Well! I just cannot believe what I am reading here! My unit is 100% pressed, white and starched dresses to the kness, blinding white nursing caps, white gloves and ZERO make up. We all wear our hair in tight buns, blond locks not allowed. We walk around with Tabors on our heads to improve posture, we never smile and anyone who laughs is ostracized. Anyone who dares to float to our perfect unit wearing these devilish outfits is ridiculed and called devil worshipping vipers behind their backs. Bless their little hearts.....
    Last edit by Furball on Jul 30, '03
  12. by   Q.
    Originally posted by Furball
    Well! I just cannot believe what I am reading here! My unit is 100% pressed, white and starched dresses to the kness, blinding white nursing caps, white gloves and ZERO make up. We all wear our hair in tight buns, blond locks not allowed. We walk around with Tabors on our heads to improve posture, we never smile and anyone who laughs is ostracized. Anyone who dares to float to our perfect unit is ridiculed and called devil worshipping vipers behind their backs. Bless their little hearts.....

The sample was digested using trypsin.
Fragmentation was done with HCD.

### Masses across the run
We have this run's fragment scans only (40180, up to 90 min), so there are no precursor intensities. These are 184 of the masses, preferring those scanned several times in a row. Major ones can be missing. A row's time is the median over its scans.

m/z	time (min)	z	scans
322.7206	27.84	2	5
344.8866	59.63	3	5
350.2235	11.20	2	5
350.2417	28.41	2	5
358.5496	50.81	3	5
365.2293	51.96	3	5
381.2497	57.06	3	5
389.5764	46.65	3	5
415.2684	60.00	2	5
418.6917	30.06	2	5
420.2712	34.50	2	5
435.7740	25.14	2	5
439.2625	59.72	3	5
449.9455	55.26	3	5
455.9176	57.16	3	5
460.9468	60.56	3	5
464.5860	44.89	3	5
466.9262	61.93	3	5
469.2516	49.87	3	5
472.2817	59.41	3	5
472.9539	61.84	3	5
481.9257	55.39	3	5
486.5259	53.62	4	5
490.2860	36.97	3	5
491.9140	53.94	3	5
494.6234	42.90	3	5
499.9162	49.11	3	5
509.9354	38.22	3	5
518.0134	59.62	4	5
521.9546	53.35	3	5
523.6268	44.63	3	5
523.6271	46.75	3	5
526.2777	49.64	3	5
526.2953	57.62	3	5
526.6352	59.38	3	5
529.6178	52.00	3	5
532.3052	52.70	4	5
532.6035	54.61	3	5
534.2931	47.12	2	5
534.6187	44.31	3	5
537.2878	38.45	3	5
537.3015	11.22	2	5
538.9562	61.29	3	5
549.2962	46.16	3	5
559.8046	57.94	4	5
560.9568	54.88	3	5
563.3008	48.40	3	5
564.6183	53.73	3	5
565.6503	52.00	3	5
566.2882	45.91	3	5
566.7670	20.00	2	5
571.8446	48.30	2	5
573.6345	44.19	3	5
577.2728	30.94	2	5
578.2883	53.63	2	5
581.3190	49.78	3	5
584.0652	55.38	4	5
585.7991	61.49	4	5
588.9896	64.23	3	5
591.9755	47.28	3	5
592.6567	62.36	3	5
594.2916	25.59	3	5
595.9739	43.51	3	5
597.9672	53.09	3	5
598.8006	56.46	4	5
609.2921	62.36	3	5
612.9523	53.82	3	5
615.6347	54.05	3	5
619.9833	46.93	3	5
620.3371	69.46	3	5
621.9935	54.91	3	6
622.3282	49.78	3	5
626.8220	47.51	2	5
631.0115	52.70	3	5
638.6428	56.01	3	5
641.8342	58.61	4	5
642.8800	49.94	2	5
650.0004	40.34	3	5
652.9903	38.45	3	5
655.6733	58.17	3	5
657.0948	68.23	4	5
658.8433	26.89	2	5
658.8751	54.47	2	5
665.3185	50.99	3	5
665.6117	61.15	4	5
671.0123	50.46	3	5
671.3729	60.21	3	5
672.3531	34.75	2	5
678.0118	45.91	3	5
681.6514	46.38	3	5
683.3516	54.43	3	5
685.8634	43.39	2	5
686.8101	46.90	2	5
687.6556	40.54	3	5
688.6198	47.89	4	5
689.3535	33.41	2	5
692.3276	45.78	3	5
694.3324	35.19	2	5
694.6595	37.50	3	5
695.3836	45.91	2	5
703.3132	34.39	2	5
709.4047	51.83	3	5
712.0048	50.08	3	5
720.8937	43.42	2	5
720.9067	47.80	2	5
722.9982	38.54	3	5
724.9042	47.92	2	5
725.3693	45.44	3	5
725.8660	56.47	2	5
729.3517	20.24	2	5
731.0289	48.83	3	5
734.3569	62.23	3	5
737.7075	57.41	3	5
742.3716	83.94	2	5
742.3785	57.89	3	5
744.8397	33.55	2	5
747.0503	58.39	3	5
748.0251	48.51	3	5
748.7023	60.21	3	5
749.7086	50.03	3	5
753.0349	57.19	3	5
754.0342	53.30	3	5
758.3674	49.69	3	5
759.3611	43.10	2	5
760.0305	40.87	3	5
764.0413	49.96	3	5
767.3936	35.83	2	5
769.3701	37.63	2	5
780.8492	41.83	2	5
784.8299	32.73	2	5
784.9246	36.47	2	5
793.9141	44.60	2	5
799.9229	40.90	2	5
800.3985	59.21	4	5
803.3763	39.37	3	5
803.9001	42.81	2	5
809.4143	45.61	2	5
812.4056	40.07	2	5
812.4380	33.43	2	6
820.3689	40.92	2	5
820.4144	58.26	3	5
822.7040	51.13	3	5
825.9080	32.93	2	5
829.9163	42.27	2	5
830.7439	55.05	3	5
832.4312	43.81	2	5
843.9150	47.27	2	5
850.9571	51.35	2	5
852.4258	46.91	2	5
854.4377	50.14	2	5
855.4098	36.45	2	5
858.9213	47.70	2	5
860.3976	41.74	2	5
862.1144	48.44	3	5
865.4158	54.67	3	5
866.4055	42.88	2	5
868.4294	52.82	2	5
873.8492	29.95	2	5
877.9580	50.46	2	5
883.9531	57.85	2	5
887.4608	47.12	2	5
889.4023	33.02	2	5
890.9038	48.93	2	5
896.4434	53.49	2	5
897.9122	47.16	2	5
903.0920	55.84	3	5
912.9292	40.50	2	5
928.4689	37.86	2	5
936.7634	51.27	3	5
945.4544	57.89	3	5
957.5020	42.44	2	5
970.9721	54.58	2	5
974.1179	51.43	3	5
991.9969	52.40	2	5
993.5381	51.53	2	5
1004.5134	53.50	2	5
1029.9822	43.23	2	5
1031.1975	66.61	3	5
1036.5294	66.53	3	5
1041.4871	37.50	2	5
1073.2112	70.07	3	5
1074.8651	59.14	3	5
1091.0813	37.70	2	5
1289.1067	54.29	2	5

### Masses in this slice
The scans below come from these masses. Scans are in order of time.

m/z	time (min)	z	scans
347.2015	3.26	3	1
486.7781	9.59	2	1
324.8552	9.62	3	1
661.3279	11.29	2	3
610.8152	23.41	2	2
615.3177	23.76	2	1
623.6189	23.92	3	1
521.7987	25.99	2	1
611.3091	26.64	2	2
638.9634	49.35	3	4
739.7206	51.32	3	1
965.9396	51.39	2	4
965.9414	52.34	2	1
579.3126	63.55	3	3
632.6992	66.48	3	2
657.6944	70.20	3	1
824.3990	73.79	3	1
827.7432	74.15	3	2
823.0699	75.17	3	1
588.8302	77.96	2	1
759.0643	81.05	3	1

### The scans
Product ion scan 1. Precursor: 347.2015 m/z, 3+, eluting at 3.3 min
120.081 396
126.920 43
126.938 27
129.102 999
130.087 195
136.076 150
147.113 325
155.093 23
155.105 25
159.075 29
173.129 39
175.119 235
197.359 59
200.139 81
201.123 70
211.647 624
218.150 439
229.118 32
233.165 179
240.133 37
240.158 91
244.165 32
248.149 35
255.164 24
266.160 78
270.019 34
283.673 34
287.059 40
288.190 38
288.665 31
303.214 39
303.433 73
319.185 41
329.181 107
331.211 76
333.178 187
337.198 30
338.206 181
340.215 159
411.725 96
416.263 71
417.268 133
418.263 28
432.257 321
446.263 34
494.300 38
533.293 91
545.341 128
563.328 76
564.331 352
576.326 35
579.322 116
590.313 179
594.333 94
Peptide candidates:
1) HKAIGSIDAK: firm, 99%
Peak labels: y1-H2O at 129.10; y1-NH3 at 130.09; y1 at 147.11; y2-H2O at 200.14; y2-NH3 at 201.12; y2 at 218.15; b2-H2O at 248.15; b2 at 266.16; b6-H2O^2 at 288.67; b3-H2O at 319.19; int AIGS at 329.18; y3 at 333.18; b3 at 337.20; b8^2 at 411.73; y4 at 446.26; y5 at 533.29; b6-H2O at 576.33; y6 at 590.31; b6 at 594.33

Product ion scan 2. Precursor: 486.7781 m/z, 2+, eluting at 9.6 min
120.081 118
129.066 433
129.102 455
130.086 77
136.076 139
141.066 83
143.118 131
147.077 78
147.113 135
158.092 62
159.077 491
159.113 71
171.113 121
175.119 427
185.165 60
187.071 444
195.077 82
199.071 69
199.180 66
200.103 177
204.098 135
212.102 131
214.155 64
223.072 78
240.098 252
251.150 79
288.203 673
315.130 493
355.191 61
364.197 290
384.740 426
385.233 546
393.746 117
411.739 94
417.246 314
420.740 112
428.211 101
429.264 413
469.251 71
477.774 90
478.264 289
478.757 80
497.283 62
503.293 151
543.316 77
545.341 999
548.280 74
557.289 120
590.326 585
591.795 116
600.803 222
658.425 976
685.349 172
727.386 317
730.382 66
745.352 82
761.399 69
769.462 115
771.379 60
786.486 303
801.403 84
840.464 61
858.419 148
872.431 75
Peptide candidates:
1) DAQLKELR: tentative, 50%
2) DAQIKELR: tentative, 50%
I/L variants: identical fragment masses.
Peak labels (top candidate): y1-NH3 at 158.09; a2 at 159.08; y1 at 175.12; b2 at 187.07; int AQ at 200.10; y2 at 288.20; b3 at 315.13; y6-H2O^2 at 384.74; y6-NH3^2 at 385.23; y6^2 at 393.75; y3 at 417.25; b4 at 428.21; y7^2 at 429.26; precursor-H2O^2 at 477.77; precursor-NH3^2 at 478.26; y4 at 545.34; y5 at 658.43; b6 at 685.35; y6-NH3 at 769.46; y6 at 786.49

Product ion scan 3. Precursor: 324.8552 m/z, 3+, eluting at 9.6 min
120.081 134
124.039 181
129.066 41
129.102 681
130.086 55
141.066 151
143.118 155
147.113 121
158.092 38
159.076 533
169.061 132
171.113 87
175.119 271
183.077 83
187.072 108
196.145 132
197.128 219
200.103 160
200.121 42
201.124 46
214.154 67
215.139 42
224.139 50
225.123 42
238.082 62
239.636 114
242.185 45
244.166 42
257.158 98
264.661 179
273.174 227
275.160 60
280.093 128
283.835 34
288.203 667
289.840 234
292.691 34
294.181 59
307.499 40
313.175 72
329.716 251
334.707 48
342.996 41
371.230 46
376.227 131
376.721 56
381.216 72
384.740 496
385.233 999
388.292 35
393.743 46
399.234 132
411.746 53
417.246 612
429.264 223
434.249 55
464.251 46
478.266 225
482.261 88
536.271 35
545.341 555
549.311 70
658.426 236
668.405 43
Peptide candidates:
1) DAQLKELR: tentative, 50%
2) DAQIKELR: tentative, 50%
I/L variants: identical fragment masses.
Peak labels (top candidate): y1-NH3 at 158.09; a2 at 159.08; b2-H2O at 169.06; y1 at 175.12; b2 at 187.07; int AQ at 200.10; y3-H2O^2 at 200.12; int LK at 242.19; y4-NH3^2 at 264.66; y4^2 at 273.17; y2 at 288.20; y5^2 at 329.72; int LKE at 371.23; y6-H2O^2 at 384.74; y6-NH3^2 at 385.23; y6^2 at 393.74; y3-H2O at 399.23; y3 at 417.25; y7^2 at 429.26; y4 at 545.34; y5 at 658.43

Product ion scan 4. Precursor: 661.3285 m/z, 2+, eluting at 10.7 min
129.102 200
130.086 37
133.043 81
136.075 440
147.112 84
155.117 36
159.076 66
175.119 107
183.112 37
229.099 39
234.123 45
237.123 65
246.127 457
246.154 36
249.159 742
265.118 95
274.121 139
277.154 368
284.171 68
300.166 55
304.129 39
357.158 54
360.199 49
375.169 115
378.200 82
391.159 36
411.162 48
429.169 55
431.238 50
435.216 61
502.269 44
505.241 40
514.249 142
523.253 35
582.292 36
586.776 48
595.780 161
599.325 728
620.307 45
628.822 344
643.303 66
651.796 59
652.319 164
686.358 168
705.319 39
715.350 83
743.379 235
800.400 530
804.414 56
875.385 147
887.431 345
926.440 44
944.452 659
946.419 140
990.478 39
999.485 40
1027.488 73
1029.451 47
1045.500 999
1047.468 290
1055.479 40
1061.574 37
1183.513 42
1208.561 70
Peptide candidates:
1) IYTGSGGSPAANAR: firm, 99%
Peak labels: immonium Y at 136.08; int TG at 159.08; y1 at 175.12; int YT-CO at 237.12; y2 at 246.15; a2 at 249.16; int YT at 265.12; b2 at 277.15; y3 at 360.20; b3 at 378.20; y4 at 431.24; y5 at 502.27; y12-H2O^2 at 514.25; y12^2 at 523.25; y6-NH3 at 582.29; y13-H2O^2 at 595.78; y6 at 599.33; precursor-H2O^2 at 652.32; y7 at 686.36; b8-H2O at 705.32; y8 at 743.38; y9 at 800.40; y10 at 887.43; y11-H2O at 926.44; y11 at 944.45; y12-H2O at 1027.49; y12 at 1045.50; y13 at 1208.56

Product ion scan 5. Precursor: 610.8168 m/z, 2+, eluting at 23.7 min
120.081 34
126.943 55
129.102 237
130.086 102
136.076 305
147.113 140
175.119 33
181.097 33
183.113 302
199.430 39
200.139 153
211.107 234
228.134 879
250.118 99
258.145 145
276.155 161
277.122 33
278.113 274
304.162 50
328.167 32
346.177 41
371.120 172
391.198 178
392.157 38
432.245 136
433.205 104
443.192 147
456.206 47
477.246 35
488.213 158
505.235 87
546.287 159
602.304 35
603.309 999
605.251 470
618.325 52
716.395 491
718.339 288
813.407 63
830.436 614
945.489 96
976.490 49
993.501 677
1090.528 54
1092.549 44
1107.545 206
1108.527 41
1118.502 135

Can't......stop.......laughing........

    Hey, on OUR unit, we wear ill-filling, crotch down your knees, wrinkled scrubs that get provided to us by the hospital. I've had to roll the waist of the pants up about 50 times to avoid having them drag on the ground. I often try to find scrubs that don't have writing on them, or rips or tears. Tops are often entirely too large and I am drowning in such scrubs. Not to mention, I've had to wear shirts UNDER my scrub top to avoid having my BRA exposed when bending over because the top is too damn large. We all looked like we crawled out of a bag. It's horrible, it's disgusting, and I think downright UNprofessional.